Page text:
Attribution from Behind the Veil of Ignorance
The National Interest, November 13, 2016
4 Pages Posted: 20 Nov 2016
Date Written: November 13, 2016
Unlike your creative writing professor, an entreaty for a suspension of disbelief is not a term of endearment to a cybersecurity practitioner. In fact, such language in this social clique is downright indecent.
But to cyber constructivists like former Director of National Intelligence and the National Security Agency, Mike McConnell, attribution systems prove an exception to the rule. In a 2010 Washington Post article, McConnell boldly asserted that: “[W]e need to reengineer the Internet to make attribution...who did it, from where, why and what was the result – more manageable. The technologies are already available from public and private sources and can be further developed if we have the will to build them into our systems and to work with our allies.” Thus, if a new attribution system could indeed be readily implemented, how might it look from a security culture and social justice standpoint?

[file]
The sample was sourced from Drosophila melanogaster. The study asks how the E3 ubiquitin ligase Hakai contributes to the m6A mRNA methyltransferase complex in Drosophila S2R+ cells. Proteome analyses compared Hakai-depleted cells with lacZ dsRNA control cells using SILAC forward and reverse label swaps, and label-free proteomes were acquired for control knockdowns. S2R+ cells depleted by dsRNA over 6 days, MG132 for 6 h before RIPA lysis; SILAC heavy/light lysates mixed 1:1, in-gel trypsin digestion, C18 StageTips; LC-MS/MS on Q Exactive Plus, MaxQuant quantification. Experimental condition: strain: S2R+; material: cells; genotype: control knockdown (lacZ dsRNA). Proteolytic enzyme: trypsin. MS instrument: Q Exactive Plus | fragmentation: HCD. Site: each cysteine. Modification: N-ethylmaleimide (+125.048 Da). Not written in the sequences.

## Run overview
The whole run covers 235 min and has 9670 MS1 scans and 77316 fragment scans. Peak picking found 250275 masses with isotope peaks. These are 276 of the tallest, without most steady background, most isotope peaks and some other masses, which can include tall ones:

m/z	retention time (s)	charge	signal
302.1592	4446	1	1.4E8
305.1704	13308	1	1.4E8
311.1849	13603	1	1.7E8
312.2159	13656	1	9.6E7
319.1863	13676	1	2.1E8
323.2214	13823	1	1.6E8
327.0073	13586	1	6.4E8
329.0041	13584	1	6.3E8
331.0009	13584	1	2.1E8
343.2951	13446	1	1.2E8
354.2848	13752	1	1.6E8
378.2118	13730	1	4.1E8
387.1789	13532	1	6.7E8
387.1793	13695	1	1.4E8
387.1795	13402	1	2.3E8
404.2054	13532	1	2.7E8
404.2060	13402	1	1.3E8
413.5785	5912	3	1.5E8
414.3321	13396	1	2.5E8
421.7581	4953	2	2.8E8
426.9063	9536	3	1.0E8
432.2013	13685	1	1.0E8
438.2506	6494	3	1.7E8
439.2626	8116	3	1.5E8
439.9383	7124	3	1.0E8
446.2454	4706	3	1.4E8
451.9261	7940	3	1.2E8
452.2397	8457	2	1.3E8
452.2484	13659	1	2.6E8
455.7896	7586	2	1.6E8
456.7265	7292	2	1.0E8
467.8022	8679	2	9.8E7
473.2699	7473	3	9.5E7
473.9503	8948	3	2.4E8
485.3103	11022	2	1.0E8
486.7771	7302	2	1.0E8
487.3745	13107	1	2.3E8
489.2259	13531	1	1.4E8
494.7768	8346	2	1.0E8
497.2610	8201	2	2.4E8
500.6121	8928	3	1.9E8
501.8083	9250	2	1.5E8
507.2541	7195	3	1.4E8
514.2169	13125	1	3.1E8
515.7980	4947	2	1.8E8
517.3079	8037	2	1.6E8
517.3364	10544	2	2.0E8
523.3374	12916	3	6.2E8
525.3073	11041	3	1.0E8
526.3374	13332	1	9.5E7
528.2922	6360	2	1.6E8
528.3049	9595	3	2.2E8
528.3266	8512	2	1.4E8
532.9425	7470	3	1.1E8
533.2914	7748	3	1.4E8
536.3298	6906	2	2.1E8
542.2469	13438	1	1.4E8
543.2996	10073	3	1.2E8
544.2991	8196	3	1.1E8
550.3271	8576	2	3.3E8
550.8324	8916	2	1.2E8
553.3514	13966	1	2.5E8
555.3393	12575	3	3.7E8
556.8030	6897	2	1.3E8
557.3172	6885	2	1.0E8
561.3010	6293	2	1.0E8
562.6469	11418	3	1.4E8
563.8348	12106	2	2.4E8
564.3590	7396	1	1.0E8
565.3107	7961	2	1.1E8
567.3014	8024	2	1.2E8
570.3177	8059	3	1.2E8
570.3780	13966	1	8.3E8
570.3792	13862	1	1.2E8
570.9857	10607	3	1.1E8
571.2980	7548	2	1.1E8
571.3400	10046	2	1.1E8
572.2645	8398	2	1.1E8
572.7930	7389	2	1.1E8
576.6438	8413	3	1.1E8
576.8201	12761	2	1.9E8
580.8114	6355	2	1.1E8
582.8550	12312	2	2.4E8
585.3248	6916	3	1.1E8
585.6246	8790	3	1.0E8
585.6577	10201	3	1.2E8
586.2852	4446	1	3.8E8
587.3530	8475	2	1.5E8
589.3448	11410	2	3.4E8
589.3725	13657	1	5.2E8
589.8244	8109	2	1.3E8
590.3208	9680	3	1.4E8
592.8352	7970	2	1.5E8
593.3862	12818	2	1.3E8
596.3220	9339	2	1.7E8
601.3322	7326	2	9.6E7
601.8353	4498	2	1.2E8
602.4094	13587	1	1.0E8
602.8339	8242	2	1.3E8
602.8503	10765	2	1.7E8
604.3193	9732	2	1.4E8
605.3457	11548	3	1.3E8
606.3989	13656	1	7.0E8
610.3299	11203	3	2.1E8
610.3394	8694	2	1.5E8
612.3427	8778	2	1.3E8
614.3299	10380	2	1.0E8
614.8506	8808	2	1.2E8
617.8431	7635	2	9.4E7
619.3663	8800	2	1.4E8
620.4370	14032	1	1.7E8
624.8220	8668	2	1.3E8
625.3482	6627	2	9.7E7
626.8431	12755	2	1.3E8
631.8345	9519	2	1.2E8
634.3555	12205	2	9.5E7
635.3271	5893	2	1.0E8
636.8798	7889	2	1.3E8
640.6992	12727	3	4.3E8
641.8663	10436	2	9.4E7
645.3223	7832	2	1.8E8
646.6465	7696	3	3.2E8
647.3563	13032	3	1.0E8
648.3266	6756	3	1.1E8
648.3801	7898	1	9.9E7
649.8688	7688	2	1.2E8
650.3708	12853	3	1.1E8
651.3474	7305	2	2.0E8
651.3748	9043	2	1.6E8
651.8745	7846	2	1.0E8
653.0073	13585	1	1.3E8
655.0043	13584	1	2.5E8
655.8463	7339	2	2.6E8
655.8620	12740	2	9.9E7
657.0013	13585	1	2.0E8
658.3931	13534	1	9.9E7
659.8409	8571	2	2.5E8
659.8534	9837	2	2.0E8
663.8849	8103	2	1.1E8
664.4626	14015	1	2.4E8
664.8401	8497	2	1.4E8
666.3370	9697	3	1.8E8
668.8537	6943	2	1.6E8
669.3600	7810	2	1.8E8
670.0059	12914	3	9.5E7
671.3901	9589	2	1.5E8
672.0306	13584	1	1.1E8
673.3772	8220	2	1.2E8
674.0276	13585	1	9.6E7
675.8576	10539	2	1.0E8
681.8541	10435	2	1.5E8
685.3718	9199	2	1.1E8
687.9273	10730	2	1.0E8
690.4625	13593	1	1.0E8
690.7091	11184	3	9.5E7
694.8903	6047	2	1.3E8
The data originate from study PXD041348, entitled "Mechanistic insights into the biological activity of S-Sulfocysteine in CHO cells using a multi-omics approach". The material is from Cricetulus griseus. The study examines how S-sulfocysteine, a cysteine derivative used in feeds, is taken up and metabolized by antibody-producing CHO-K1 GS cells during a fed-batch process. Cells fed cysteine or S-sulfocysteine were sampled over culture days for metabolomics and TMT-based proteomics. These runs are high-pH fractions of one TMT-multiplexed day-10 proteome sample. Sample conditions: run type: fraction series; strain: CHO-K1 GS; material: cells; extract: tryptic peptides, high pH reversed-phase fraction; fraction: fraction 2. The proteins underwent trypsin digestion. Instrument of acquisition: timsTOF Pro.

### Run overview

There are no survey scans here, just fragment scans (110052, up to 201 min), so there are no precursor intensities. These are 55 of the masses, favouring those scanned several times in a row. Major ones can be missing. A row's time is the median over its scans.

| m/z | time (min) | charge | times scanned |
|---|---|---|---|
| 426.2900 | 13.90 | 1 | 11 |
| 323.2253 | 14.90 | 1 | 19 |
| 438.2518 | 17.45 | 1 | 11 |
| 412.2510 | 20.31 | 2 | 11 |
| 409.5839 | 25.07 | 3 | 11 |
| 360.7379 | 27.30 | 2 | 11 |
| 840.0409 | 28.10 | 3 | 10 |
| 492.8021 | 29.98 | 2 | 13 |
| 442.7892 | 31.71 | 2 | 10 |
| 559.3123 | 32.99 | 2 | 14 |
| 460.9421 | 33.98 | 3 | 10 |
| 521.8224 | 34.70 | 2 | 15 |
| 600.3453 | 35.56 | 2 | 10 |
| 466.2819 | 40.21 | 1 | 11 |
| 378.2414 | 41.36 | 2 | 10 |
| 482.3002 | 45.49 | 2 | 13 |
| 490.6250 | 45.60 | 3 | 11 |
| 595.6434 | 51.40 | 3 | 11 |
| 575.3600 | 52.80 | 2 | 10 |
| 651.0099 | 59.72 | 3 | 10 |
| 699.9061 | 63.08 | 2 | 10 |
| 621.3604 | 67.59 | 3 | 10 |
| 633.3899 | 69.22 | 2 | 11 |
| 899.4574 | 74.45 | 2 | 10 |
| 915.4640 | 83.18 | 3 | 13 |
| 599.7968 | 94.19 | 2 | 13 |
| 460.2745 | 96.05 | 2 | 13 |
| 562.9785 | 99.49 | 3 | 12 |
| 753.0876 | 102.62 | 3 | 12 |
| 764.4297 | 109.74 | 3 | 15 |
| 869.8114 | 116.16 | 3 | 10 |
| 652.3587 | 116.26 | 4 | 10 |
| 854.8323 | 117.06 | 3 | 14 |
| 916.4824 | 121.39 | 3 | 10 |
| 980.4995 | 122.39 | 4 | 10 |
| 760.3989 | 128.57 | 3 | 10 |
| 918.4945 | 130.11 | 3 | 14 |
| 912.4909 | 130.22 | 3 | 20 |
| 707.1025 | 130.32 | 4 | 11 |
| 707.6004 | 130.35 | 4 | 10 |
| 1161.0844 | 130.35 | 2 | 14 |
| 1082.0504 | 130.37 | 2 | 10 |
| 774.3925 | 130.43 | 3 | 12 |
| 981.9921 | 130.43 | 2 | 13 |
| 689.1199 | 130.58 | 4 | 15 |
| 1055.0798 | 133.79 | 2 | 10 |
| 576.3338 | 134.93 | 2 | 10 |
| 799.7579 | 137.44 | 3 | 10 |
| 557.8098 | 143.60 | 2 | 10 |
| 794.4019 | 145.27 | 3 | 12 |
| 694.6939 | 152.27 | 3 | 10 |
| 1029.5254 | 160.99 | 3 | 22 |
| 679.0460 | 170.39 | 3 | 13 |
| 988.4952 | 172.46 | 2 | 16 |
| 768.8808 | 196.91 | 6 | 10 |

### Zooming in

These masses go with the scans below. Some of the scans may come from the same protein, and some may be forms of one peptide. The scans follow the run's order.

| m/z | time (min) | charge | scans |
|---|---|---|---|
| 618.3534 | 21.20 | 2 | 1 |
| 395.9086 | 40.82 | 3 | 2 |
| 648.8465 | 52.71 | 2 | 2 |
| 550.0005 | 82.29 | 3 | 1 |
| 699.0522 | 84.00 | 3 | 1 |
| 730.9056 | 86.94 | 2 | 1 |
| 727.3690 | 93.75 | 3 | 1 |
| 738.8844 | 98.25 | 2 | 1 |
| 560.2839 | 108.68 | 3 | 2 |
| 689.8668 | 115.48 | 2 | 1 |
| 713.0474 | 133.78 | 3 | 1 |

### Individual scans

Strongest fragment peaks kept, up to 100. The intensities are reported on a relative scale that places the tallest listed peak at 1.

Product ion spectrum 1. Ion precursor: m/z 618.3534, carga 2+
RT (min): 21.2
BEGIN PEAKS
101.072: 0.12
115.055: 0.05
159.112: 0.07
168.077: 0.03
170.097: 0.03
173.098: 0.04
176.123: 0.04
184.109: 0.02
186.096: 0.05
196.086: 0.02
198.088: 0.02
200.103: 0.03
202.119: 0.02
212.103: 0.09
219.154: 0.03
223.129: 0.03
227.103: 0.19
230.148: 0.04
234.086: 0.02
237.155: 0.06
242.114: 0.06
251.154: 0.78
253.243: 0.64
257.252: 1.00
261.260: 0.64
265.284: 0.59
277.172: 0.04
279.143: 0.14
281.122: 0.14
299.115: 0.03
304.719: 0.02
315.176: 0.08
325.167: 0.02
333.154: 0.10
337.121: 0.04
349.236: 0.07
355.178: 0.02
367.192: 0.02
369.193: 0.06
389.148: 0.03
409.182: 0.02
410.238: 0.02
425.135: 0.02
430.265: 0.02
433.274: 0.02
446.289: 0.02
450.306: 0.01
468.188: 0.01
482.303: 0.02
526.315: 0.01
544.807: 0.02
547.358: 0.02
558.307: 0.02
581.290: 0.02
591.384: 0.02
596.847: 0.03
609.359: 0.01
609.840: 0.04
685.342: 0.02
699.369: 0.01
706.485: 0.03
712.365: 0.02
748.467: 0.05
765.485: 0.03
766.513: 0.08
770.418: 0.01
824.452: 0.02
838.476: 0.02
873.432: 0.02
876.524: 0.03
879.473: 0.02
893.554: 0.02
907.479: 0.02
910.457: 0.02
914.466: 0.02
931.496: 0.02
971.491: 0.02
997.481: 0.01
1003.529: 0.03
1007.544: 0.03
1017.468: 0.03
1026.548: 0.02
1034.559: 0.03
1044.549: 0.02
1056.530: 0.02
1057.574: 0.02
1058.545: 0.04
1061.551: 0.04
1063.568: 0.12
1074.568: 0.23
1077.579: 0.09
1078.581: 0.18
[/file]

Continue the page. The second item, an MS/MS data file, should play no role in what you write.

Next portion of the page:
Because constructivism focuses on understanding the impact of ideas and how actors define their interests and identities in a social system, the article identifies the archetypal interests of six cyber stakeholders against the backdrop of several attribution frameworks. The utility of this approach, as derived from political constructivist philosopher, John Rawls, is that by first understanding the conflicting attribution preferences at both the individual and state level, and then treating all stakeholders as “rational and mutually disinterested” – behind a veil of ignorance – we can arrive at design principles that are predicated on notions of both justice and security.
Keywords: cyberspace, cybersecurity, justice, attribution, philosophy, John Rawls, veil of ignorance, politics, political theory, security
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